Is that necessary? For example, is it possible for a surviving spouse to take a copy of a will and a death certificate to the local courthouse and have it processed by a clerk?

Would a lawyer have to draw up the trust or would the will's boilerplate serve as the trust document?

If a trust has to be drawn up, could that be handled by the military legal service center that drafted the will? Or would she have to hire a "real" lawyer?

Once the trust paperwork is drawn up and she/brother carve up the assets into the trusts, could she simply go to a title company and the state DMV to retitle the home & vehicle? Could she just fax over paperwork to Fidelity to retitle the taxable accounts and my IRA? I appreciate that there are specific issues on retitling things like IRA accounts, but she'd follow the guidance of the latest Ed Slott book or website.

She'd probably ask her brother to handle the tax returns.

Are there any other administrative processes that require lawyer work or court appearances? Or is the rest of the process DIY?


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Old 07-16-2009, 11:06 PM   #2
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It all depends on your state...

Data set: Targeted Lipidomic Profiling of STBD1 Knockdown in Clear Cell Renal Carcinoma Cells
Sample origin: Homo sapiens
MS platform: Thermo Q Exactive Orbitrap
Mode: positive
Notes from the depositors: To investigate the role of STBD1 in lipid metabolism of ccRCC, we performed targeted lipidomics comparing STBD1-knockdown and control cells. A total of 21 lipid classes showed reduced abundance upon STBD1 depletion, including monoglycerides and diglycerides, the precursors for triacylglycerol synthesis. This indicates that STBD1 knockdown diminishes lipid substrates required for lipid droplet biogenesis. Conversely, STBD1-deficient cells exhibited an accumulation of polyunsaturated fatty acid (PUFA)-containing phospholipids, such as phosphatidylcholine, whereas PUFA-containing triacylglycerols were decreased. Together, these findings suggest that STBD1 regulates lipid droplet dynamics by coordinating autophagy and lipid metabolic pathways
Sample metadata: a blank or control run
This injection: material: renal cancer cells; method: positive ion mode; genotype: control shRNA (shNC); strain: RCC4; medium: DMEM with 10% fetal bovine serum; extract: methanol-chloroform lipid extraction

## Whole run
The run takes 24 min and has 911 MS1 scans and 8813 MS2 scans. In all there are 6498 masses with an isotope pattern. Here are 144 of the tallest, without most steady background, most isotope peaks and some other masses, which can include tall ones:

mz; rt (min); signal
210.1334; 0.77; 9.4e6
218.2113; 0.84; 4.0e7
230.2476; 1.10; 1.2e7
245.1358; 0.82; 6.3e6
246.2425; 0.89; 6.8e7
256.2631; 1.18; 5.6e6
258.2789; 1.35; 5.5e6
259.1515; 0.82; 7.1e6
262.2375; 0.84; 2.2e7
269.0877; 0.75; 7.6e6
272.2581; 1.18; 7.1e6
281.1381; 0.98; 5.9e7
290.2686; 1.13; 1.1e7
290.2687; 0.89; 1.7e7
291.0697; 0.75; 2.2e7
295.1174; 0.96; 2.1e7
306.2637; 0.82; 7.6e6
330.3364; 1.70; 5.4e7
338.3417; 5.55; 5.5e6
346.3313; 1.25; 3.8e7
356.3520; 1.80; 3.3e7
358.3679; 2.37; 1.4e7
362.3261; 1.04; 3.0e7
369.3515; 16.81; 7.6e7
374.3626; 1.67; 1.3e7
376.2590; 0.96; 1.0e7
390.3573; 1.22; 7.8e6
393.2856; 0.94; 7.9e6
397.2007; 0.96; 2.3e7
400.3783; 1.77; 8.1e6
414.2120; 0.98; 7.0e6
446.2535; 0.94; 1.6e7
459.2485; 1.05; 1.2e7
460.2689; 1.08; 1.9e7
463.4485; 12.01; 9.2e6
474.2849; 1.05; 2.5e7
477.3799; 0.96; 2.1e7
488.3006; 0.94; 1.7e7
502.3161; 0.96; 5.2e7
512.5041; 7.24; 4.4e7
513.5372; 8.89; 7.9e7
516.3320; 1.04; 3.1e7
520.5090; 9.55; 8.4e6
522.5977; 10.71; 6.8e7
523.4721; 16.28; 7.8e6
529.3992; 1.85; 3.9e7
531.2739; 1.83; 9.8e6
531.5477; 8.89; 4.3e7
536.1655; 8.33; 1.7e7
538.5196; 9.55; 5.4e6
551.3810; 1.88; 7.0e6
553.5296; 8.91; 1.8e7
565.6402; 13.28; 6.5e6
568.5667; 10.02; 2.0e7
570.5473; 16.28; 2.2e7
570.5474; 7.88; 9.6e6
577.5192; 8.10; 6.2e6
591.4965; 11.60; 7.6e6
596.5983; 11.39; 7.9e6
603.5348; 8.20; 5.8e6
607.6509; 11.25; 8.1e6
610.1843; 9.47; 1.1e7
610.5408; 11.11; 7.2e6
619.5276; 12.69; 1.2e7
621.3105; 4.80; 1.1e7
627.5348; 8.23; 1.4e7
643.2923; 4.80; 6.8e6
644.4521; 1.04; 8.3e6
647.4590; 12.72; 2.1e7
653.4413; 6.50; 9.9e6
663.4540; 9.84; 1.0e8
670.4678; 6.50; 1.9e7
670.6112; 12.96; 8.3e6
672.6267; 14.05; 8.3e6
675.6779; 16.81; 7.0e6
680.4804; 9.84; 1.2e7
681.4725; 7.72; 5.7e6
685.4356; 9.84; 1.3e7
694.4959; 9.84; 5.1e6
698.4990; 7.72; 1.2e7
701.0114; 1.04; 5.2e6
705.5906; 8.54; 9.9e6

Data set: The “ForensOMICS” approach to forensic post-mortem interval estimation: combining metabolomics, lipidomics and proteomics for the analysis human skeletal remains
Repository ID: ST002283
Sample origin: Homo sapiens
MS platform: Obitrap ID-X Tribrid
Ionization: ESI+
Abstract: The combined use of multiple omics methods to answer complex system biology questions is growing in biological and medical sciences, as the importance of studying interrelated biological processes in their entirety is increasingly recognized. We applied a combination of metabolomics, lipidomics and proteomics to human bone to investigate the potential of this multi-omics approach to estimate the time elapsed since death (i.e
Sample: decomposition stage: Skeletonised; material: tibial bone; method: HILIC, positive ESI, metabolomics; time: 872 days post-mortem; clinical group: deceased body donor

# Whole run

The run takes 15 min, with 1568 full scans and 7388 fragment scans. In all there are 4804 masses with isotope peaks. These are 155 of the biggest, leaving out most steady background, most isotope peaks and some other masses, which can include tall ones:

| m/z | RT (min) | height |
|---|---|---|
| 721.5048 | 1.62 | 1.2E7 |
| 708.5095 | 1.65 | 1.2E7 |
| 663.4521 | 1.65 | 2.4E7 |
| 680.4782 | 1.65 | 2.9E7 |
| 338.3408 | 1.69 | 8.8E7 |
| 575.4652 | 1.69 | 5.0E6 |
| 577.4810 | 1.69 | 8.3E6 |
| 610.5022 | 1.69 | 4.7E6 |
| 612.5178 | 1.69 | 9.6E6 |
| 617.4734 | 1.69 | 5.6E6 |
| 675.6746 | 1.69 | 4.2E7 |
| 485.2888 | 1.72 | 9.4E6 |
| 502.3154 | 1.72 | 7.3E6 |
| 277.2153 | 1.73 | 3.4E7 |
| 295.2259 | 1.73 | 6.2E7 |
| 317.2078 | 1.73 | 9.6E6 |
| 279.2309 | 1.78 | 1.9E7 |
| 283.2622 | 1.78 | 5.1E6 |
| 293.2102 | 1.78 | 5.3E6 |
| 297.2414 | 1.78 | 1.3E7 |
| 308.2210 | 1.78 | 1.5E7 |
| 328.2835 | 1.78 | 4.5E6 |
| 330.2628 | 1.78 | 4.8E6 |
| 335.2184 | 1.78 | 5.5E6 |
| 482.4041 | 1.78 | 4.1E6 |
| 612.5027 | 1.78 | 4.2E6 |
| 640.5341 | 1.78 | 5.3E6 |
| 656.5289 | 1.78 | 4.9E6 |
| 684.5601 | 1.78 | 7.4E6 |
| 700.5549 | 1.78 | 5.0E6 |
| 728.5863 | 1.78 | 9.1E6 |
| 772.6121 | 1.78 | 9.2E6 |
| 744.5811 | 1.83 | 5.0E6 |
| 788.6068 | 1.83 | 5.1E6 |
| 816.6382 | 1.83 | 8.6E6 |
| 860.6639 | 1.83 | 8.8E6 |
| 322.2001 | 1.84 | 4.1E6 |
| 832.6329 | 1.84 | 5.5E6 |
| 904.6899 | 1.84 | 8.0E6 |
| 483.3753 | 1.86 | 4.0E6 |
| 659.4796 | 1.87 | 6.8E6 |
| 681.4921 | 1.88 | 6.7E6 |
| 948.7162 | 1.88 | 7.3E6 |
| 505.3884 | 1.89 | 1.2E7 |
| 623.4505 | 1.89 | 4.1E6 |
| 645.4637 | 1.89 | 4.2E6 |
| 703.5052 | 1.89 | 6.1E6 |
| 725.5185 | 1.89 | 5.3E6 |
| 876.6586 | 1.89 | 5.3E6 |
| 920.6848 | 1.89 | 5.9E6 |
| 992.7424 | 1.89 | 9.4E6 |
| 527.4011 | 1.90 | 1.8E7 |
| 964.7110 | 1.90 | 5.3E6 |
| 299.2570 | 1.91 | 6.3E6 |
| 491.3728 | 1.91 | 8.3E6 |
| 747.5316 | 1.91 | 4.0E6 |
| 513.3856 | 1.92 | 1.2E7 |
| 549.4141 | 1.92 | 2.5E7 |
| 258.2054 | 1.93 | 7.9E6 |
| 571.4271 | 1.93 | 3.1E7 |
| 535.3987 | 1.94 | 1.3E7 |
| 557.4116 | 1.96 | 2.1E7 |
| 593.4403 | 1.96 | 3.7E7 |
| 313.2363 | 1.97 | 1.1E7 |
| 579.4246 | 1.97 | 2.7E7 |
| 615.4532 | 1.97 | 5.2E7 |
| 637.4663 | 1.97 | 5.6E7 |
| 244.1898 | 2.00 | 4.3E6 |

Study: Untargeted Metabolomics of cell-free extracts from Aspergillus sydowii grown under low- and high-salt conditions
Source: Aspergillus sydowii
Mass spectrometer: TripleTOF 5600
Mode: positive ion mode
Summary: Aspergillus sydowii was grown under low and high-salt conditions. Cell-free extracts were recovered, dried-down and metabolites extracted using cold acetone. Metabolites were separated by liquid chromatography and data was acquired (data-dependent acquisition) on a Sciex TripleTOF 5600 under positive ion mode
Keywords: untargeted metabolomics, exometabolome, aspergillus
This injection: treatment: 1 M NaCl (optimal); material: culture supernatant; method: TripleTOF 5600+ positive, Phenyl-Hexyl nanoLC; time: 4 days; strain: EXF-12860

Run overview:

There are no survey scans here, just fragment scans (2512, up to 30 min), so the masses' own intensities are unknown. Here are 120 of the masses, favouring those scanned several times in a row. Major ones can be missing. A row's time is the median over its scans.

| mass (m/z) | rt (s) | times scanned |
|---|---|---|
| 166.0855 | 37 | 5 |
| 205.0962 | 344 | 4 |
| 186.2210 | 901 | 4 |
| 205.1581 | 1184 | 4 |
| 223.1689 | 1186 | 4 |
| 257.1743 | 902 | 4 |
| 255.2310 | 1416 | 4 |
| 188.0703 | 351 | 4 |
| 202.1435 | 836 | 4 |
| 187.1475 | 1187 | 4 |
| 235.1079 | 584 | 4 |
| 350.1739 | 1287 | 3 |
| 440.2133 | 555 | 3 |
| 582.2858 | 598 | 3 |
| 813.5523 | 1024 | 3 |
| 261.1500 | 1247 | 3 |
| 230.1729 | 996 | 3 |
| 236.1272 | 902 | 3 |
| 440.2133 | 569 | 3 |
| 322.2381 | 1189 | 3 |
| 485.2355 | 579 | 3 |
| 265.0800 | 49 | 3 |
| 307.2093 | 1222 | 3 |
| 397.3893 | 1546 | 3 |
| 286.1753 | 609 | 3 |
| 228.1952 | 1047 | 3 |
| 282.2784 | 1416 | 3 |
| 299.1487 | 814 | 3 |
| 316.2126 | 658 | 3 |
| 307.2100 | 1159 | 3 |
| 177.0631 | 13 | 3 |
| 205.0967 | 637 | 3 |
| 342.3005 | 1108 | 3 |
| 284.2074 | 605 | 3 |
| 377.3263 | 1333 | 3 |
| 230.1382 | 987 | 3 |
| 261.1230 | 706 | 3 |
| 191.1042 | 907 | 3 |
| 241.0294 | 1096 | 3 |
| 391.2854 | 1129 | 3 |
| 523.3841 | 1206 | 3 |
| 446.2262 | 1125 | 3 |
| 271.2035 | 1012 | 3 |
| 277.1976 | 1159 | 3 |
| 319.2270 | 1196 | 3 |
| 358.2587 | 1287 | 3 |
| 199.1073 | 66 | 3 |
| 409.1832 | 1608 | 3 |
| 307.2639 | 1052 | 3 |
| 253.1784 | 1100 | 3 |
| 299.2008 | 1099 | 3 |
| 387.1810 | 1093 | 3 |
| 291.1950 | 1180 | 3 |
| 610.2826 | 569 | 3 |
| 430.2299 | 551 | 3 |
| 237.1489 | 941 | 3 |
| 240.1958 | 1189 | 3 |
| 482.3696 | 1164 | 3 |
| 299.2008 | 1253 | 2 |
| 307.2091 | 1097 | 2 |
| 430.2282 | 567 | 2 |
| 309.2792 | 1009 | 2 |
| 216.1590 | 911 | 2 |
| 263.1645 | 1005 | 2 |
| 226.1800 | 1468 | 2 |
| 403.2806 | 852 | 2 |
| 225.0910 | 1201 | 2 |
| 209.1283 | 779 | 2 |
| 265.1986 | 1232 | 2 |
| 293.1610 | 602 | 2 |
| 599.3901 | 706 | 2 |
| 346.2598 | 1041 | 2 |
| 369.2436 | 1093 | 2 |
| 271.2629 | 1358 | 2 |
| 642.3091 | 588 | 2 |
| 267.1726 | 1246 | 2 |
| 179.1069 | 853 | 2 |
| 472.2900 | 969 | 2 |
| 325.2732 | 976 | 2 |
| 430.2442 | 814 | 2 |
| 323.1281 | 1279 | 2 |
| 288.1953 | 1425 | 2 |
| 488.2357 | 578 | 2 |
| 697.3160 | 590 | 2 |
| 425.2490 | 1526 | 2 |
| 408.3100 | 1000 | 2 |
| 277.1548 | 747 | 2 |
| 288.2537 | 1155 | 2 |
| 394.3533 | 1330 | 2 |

I know some states require you to have a lawyer and pass everything through the courts.... which is why they sell living trusts to those people..

Here in Texas, (well, at least a long time ago) you needed a lawyer to file the will for probate, but if the will was written properly you told them to pound sand... you did not want to under court supervision... so, file the will, file an inventory and you are done...

As for the accounts... most will take a copy of the death certificate and letters of testamentary (sp?) and transfer what you want... they usually have a form or something else they want that is their own...

If the accounts are all like you say, you do not have to do anything... just let them keep going as is....

As for your trust.... that should already be written... just waiting around to be funded... well, at least IMO...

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Old 07-16-2009, 11:16 PM   #3